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Appetite. 2018 Jan 1;120:100-108. doi: 10.1016/j.appet.2017.08.018. Epub 2017 Aug 24.

Acute effects of video-game playing versus television viewing on stress markers and food intake in overweight and obese young men: A randomised controlled trial.

Author information

1
Human Nutrition Research Centre, Institute of Cellular Medicine, Newcastle University, Campus for Ageing and Vitality, Newcastle on Tyne, NE4 5PL, UK. Electronic address: mario.siervo@ncl.ac.uk.
2
Childhood Nutrition Research Centre, UCL Great Ormond Street Institute of Child Health, 30 Guilford Street, London, WC1N 1EH, UK.
3
Population, Policy and Practice Programme, UCL Great Ormond Street Institute of Child Health, 30 Guilford Street, London, WC1N 1EH, UK.
4
Human Nutrition Research Centre, Institute of Cellular Medicine, Newcastle University, Campus for Ageing and Vitality, Newcastle on Tyne, NE4 5PL, UK; Childhood Nutrition Research Centre, UCL Great Ormond Street Institute of Child Health, 30 Guilford Street, London, WC1N 1EH, UK.

Abstract

BACKGROUND:

Sedentary or near-sedentary activities are associated with overweight/obesity in epidemiological studies. This has traditionally been attributed to physical activity displacement. A little-explored area is whether behavioural stresses alter sensations of appetite and eating behaviour. We examined whether behaviours conducted seated (television viewing, video gaming) induce different eating patterns, associated with differential levels of stress response.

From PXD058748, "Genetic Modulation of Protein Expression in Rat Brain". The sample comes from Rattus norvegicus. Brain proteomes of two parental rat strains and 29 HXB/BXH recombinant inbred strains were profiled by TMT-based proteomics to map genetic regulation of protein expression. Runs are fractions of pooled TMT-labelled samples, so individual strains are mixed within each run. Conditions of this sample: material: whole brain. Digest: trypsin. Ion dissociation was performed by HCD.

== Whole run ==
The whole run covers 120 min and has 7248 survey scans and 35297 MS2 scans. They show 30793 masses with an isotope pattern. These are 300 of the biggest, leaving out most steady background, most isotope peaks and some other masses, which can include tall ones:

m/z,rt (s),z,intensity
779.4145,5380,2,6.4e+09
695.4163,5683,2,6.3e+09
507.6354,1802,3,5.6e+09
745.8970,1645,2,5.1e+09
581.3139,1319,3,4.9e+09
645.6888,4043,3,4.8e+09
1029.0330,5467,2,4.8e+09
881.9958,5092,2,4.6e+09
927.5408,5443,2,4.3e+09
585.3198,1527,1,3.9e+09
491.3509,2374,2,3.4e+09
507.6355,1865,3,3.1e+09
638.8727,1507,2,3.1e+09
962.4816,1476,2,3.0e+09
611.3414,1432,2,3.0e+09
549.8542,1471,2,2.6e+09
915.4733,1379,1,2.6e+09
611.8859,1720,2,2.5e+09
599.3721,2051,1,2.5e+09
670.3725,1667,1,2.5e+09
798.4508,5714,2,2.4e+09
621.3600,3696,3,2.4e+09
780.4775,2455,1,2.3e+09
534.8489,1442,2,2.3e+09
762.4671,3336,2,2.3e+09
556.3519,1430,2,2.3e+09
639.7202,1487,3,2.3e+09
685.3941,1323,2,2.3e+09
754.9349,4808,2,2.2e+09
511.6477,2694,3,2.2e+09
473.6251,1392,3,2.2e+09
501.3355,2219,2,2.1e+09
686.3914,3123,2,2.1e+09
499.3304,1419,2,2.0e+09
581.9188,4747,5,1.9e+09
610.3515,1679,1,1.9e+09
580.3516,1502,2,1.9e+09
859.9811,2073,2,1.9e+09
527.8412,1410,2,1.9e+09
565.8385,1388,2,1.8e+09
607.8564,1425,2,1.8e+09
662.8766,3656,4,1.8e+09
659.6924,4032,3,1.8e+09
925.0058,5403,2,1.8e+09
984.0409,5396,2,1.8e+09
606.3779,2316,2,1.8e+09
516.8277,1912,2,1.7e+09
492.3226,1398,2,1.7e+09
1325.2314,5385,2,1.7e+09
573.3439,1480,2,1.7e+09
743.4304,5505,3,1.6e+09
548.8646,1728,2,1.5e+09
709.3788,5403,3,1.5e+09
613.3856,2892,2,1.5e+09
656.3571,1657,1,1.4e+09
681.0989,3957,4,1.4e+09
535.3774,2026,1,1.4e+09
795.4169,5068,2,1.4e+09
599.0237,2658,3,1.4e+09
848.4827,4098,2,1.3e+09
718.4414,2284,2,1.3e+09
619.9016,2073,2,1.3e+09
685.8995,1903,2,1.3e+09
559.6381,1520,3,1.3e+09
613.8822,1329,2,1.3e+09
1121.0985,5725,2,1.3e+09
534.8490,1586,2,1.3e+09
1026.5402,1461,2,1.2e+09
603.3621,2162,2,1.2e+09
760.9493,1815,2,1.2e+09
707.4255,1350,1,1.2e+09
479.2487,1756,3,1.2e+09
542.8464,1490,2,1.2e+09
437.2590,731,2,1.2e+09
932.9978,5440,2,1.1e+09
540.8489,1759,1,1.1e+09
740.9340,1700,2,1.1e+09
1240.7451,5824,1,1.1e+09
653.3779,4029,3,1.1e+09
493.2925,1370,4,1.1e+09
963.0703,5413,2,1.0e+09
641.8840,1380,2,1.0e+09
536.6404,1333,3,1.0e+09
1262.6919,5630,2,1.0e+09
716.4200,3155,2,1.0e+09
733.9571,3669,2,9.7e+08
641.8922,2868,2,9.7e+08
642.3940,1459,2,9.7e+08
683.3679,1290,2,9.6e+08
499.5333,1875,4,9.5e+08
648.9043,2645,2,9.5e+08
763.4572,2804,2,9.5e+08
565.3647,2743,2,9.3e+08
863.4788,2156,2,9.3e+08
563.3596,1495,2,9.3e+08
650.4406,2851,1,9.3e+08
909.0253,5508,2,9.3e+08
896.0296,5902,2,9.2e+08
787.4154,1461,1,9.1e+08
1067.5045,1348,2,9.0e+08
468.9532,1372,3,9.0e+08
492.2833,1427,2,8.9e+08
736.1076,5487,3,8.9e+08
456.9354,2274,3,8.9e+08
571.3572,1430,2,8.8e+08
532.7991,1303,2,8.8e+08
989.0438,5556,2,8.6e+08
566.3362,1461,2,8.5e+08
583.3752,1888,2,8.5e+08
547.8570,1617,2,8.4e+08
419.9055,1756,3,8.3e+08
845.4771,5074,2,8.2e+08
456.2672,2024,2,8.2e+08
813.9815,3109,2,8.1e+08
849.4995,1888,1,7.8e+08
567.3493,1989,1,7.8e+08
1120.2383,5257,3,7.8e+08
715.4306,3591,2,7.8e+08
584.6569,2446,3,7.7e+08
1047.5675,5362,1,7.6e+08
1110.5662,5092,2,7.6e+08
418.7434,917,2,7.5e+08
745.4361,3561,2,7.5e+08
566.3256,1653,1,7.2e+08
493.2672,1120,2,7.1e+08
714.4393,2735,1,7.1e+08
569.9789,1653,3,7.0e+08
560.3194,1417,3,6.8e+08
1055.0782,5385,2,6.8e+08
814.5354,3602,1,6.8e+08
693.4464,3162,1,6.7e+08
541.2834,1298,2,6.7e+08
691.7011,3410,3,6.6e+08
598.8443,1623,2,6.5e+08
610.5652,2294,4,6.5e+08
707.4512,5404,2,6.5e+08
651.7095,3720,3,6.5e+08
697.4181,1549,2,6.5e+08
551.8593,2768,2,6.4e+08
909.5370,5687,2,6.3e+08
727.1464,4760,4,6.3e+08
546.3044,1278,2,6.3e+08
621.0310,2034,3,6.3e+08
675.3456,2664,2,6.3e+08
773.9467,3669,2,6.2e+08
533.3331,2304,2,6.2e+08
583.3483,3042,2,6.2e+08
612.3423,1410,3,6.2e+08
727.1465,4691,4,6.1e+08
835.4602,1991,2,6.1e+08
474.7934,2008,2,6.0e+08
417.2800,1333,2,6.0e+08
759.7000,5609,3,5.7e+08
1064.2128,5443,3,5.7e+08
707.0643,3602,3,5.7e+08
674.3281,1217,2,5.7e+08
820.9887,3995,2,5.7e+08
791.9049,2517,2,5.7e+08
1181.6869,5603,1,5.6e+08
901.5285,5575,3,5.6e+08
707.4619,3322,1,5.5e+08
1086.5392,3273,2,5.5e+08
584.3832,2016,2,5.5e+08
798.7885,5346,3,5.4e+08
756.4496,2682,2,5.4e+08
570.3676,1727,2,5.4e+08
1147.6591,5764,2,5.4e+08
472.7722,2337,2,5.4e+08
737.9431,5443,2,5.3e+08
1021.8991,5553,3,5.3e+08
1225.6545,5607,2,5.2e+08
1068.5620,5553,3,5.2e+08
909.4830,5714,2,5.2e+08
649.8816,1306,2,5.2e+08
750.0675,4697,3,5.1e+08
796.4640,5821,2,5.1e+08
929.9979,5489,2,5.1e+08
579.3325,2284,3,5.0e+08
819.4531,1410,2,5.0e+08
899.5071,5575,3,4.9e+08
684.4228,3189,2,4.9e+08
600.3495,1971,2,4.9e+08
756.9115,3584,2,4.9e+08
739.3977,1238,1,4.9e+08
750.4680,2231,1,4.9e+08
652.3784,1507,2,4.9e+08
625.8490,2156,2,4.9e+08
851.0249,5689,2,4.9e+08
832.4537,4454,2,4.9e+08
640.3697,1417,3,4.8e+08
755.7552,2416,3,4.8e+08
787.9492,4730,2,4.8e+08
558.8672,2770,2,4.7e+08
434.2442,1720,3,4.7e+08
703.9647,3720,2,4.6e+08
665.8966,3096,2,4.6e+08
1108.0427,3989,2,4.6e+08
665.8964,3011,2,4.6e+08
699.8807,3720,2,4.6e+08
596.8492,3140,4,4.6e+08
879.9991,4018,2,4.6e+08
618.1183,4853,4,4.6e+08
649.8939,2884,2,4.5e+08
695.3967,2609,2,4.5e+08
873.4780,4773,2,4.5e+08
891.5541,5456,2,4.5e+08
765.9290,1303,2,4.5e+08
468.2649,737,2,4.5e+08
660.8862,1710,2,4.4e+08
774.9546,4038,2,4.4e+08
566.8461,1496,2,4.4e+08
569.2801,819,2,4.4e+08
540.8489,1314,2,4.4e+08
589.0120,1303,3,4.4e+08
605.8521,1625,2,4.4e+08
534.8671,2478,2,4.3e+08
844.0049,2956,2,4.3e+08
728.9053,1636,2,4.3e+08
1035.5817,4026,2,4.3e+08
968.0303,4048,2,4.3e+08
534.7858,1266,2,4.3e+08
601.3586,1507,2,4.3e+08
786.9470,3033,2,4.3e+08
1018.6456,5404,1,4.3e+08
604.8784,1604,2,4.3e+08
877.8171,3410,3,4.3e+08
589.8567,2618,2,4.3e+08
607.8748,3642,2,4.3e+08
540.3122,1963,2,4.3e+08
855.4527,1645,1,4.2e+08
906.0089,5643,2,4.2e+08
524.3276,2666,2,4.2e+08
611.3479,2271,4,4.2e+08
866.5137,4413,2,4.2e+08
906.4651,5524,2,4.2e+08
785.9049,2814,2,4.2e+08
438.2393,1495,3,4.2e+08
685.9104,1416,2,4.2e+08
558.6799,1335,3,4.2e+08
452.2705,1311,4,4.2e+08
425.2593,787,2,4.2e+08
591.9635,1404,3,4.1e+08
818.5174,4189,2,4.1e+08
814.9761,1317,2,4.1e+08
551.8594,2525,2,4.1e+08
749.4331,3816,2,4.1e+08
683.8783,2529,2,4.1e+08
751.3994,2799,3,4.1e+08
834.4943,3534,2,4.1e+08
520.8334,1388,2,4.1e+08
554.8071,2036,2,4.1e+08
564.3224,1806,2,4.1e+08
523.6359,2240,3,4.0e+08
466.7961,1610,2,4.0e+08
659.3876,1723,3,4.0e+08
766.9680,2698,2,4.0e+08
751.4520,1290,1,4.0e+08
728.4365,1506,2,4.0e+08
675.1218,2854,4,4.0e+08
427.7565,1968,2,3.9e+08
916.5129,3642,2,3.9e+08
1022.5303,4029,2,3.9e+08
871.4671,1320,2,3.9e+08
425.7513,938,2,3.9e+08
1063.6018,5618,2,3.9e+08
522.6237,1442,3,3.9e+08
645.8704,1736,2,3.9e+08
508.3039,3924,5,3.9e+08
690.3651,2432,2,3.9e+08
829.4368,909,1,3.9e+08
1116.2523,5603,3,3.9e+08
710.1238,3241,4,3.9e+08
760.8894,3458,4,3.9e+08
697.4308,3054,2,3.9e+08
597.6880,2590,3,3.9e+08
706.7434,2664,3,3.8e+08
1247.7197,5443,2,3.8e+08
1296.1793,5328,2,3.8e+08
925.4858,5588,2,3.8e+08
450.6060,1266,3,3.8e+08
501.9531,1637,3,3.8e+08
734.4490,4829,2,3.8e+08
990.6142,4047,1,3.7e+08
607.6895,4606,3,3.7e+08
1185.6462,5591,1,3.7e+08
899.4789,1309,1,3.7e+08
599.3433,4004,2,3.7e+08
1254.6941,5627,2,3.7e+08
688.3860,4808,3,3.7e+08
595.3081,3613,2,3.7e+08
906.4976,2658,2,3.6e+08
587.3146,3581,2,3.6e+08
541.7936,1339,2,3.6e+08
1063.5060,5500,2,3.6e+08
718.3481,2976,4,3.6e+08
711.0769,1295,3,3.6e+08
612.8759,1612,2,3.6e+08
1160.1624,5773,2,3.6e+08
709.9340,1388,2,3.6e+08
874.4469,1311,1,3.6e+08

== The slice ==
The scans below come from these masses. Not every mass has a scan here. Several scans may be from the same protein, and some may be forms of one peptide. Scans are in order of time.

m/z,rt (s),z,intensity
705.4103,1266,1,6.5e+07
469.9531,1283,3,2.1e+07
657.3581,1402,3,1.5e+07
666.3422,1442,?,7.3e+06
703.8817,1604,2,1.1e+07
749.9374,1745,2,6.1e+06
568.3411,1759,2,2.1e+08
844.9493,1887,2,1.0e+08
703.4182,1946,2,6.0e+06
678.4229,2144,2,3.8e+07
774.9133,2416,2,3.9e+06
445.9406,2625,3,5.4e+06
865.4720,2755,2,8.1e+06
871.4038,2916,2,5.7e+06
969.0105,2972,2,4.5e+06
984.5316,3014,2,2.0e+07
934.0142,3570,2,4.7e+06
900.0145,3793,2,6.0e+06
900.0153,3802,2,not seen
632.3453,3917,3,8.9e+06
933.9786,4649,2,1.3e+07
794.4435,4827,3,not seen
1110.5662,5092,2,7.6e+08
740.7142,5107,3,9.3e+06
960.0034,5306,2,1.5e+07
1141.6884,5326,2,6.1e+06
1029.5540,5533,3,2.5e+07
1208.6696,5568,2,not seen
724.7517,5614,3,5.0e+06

METHODS AND FINDINGS:

We conducted a randomized controlled trial in 72 overweight/obese adult males, assigned to three groups (24 per group): (i) non-violent television (control group); (ii) non-violent game (FIFA); (iii) violent game (Call of Duty). Following a standardized breakfast, the 1-h intervention was followed by 25-min rest, with sweet and savoury snacks and drinks available ad libitum. Stress markers (heart rate, blood pressure, visual analogue scale (VAS)) were measured throughout. Heart rate, systolic blood pressure, and stress by VAS were significantly higher (p < 0.05) playing video games than watching non-violent television, though the two game groups did not differ. Considered separately, only the violent video game group consumed more energy (Δ = 208.3 kcal, 95%CI 16, 400), sweet foods (Δ = 25.9 g, 95%CI 9.9, 41.9) and saturated fat (Δ = 4.36 g, 95%CI 0.76, 7.96) than controls.

CONCLUSION:

Playing video games in overweight/obese adult males is associated with an acute stress response relative to watching non-violent television, associated with greater subsequent food intake. These findings highlight the need to focus on the metabolic effects, as well as the energy costs, of activities involving sitting in relation to obesity risk.

KEYWORDS:

Appetite; Obesity; Stress; Video game playing

PMID:
28843974
DOI:
10.1016/j.appet.2017.08.018
[Indexed for MEDLINE]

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